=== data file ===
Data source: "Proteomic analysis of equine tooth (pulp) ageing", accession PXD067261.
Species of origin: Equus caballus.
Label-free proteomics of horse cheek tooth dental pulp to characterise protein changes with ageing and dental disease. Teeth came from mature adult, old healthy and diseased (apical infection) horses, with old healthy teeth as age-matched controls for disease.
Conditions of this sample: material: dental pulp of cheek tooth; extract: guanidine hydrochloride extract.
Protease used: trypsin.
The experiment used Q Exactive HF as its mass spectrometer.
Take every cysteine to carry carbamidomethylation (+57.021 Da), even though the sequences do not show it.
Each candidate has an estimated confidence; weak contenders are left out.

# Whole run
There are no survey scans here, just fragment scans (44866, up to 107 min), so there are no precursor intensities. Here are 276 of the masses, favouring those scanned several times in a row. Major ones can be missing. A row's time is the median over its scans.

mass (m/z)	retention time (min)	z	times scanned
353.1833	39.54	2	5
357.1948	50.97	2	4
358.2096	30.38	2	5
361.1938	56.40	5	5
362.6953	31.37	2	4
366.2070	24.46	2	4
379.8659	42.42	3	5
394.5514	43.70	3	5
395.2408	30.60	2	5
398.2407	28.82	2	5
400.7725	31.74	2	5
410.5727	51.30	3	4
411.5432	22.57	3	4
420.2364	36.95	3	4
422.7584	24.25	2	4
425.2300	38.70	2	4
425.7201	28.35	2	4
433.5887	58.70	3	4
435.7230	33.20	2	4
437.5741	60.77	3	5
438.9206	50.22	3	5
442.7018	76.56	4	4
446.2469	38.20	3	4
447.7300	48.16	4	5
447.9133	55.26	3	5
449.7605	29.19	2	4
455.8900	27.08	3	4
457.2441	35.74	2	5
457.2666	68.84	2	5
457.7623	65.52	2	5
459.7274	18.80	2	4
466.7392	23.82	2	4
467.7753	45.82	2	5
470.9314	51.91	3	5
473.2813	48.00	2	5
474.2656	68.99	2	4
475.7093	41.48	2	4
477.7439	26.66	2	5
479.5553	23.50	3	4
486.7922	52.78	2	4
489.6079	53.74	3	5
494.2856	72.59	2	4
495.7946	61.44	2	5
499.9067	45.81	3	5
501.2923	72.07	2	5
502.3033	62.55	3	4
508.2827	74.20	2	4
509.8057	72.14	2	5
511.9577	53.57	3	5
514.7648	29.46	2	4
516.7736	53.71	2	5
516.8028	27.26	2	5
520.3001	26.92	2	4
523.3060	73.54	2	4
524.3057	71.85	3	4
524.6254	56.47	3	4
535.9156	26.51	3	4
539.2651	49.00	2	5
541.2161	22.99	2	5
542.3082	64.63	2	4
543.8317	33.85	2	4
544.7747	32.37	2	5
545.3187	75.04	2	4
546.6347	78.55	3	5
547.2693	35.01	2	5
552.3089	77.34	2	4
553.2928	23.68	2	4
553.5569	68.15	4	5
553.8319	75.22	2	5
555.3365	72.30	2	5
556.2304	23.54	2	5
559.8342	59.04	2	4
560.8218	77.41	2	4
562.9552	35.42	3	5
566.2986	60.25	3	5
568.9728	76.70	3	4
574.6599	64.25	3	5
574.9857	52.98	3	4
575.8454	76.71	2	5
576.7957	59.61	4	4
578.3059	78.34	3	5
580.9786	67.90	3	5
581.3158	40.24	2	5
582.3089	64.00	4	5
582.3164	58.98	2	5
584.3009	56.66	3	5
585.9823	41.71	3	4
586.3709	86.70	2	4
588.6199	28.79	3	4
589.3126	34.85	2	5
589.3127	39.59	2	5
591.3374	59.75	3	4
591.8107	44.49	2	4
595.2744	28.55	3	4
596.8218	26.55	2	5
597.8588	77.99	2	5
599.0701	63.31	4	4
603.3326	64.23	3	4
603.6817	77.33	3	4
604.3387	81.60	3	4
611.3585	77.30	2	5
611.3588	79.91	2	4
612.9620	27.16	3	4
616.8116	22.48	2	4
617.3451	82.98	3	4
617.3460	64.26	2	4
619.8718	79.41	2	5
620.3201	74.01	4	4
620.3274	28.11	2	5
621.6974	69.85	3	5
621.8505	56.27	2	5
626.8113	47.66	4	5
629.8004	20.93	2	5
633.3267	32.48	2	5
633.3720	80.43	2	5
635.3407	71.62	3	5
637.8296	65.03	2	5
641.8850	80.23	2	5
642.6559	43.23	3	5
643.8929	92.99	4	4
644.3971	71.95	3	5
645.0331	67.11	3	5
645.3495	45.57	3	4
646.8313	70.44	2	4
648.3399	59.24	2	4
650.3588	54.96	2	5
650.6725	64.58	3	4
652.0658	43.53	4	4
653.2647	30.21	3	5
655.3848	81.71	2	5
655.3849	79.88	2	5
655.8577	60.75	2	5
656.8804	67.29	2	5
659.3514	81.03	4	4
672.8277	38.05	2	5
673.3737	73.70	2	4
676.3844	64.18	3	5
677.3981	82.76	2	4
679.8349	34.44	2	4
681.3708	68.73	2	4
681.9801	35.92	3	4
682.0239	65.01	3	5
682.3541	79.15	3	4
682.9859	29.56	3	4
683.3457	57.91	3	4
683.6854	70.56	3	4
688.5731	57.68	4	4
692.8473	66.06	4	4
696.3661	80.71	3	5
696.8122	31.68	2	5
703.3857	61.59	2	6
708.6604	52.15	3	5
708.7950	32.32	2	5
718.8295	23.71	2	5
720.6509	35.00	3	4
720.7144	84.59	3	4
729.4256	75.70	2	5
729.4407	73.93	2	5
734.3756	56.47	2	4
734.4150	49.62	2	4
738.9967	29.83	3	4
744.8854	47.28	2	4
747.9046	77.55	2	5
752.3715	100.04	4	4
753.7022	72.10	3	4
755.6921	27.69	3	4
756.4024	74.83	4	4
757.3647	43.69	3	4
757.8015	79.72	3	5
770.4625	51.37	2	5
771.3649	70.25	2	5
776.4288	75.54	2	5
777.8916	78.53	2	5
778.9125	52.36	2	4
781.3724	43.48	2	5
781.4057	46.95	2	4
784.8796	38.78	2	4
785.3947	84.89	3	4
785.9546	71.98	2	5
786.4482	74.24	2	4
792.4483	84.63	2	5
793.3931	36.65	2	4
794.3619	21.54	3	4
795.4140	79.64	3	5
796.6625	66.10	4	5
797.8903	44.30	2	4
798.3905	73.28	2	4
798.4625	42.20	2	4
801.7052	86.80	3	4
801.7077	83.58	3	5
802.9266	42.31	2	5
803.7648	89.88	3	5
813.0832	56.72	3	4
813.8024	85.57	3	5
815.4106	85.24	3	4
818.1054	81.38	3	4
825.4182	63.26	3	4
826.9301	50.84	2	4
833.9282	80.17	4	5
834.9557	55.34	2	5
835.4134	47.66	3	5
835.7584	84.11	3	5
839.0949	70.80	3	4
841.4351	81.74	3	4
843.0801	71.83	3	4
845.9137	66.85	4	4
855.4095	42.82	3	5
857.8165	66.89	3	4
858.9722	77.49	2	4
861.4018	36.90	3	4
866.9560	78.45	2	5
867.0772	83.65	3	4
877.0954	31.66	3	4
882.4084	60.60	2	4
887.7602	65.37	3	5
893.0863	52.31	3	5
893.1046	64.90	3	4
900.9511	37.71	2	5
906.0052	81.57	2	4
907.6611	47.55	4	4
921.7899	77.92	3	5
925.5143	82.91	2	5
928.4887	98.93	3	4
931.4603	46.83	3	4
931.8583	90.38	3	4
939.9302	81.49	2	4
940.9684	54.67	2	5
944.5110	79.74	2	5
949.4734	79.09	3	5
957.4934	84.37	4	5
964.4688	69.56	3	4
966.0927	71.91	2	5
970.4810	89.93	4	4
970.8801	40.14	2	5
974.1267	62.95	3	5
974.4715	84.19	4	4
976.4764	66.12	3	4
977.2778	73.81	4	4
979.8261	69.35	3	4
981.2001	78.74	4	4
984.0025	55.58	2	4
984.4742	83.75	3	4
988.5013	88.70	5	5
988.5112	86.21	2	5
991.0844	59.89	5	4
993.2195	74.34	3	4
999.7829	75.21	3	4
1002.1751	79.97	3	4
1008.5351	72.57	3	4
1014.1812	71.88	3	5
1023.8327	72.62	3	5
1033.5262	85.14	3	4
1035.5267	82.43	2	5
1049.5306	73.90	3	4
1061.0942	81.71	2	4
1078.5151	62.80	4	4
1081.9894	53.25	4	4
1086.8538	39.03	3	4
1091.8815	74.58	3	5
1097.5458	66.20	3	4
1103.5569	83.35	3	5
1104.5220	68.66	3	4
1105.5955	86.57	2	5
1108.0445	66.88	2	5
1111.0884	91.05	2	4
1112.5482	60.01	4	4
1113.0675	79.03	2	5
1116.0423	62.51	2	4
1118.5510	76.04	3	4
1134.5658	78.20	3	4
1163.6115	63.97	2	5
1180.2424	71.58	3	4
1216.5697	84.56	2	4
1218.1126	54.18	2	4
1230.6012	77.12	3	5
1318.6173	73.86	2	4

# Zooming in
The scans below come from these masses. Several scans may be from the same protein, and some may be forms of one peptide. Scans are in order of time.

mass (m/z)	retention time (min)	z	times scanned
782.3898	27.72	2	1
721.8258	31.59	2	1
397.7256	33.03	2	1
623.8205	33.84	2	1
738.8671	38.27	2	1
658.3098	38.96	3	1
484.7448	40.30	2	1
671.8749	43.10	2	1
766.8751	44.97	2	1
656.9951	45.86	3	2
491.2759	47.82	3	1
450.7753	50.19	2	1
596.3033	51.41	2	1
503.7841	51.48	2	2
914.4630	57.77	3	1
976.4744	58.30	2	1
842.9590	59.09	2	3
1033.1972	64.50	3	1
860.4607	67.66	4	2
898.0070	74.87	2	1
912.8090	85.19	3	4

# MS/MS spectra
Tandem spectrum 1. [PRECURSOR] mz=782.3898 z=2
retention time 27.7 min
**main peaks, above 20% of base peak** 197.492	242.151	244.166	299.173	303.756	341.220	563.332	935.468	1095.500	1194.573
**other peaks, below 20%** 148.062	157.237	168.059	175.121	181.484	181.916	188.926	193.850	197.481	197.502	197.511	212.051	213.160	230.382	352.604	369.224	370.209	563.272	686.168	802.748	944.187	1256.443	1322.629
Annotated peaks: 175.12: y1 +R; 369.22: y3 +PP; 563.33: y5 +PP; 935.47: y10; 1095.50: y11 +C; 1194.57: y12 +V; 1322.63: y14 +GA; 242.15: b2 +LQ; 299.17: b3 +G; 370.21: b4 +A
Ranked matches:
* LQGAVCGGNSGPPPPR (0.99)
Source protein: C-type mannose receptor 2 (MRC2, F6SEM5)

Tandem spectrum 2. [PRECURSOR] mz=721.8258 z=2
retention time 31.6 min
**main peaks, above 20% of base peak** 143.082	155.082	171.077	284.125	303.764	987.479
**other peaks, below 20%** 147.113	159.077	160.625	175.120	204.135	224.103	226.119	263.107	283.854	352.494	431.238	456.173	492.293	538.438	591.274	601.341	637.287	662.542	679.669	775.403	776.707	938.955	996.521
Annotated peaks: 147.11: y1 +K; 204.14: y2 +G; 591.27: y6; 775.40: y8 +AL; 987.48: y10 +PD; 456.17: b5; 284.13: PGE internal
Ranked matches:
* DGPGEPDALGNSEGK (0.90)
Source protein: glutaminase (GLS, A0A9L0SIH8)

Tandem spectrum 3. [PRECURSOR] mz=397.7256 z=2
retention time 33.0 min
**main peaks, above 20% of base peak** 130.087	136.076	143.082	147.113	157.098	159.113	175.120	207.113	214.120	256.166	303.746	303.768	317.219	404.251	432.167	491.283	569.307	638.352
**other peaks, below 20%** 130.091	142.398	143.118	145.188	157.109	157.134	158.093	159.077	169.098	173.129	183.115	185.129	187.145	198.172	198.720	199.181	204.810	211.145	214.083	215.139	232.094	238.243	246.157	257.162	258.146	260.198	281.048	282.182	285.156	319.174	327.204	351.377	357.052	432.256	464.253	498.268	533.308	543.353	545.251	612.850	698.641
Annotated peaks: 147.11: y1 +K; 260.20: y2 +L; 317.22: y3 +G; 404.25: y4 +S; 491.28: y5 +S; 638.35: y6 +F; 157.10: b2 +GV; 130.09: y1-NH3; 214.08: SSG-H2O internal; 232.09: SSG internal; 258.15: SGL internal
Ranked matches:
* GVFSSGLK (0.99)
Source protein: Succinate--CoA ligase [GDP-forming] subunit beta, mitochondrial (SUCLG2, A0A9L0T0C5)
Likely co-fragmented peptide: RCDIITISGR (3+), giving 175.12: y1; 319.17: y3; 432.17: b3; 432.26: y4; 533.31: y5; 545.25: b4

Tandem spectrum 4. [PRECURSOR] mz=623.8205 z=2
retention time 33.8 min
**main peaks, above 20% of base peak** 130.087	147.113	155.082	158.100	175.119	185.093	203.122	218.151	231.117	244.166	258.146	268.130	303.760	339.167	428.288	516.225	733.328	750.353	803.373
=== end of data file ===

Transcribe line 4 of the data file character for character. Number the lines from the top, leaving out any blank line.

Conditions of this sample: material: dental pulp of cheek tooth; extract: guanidine hydrochloride extract.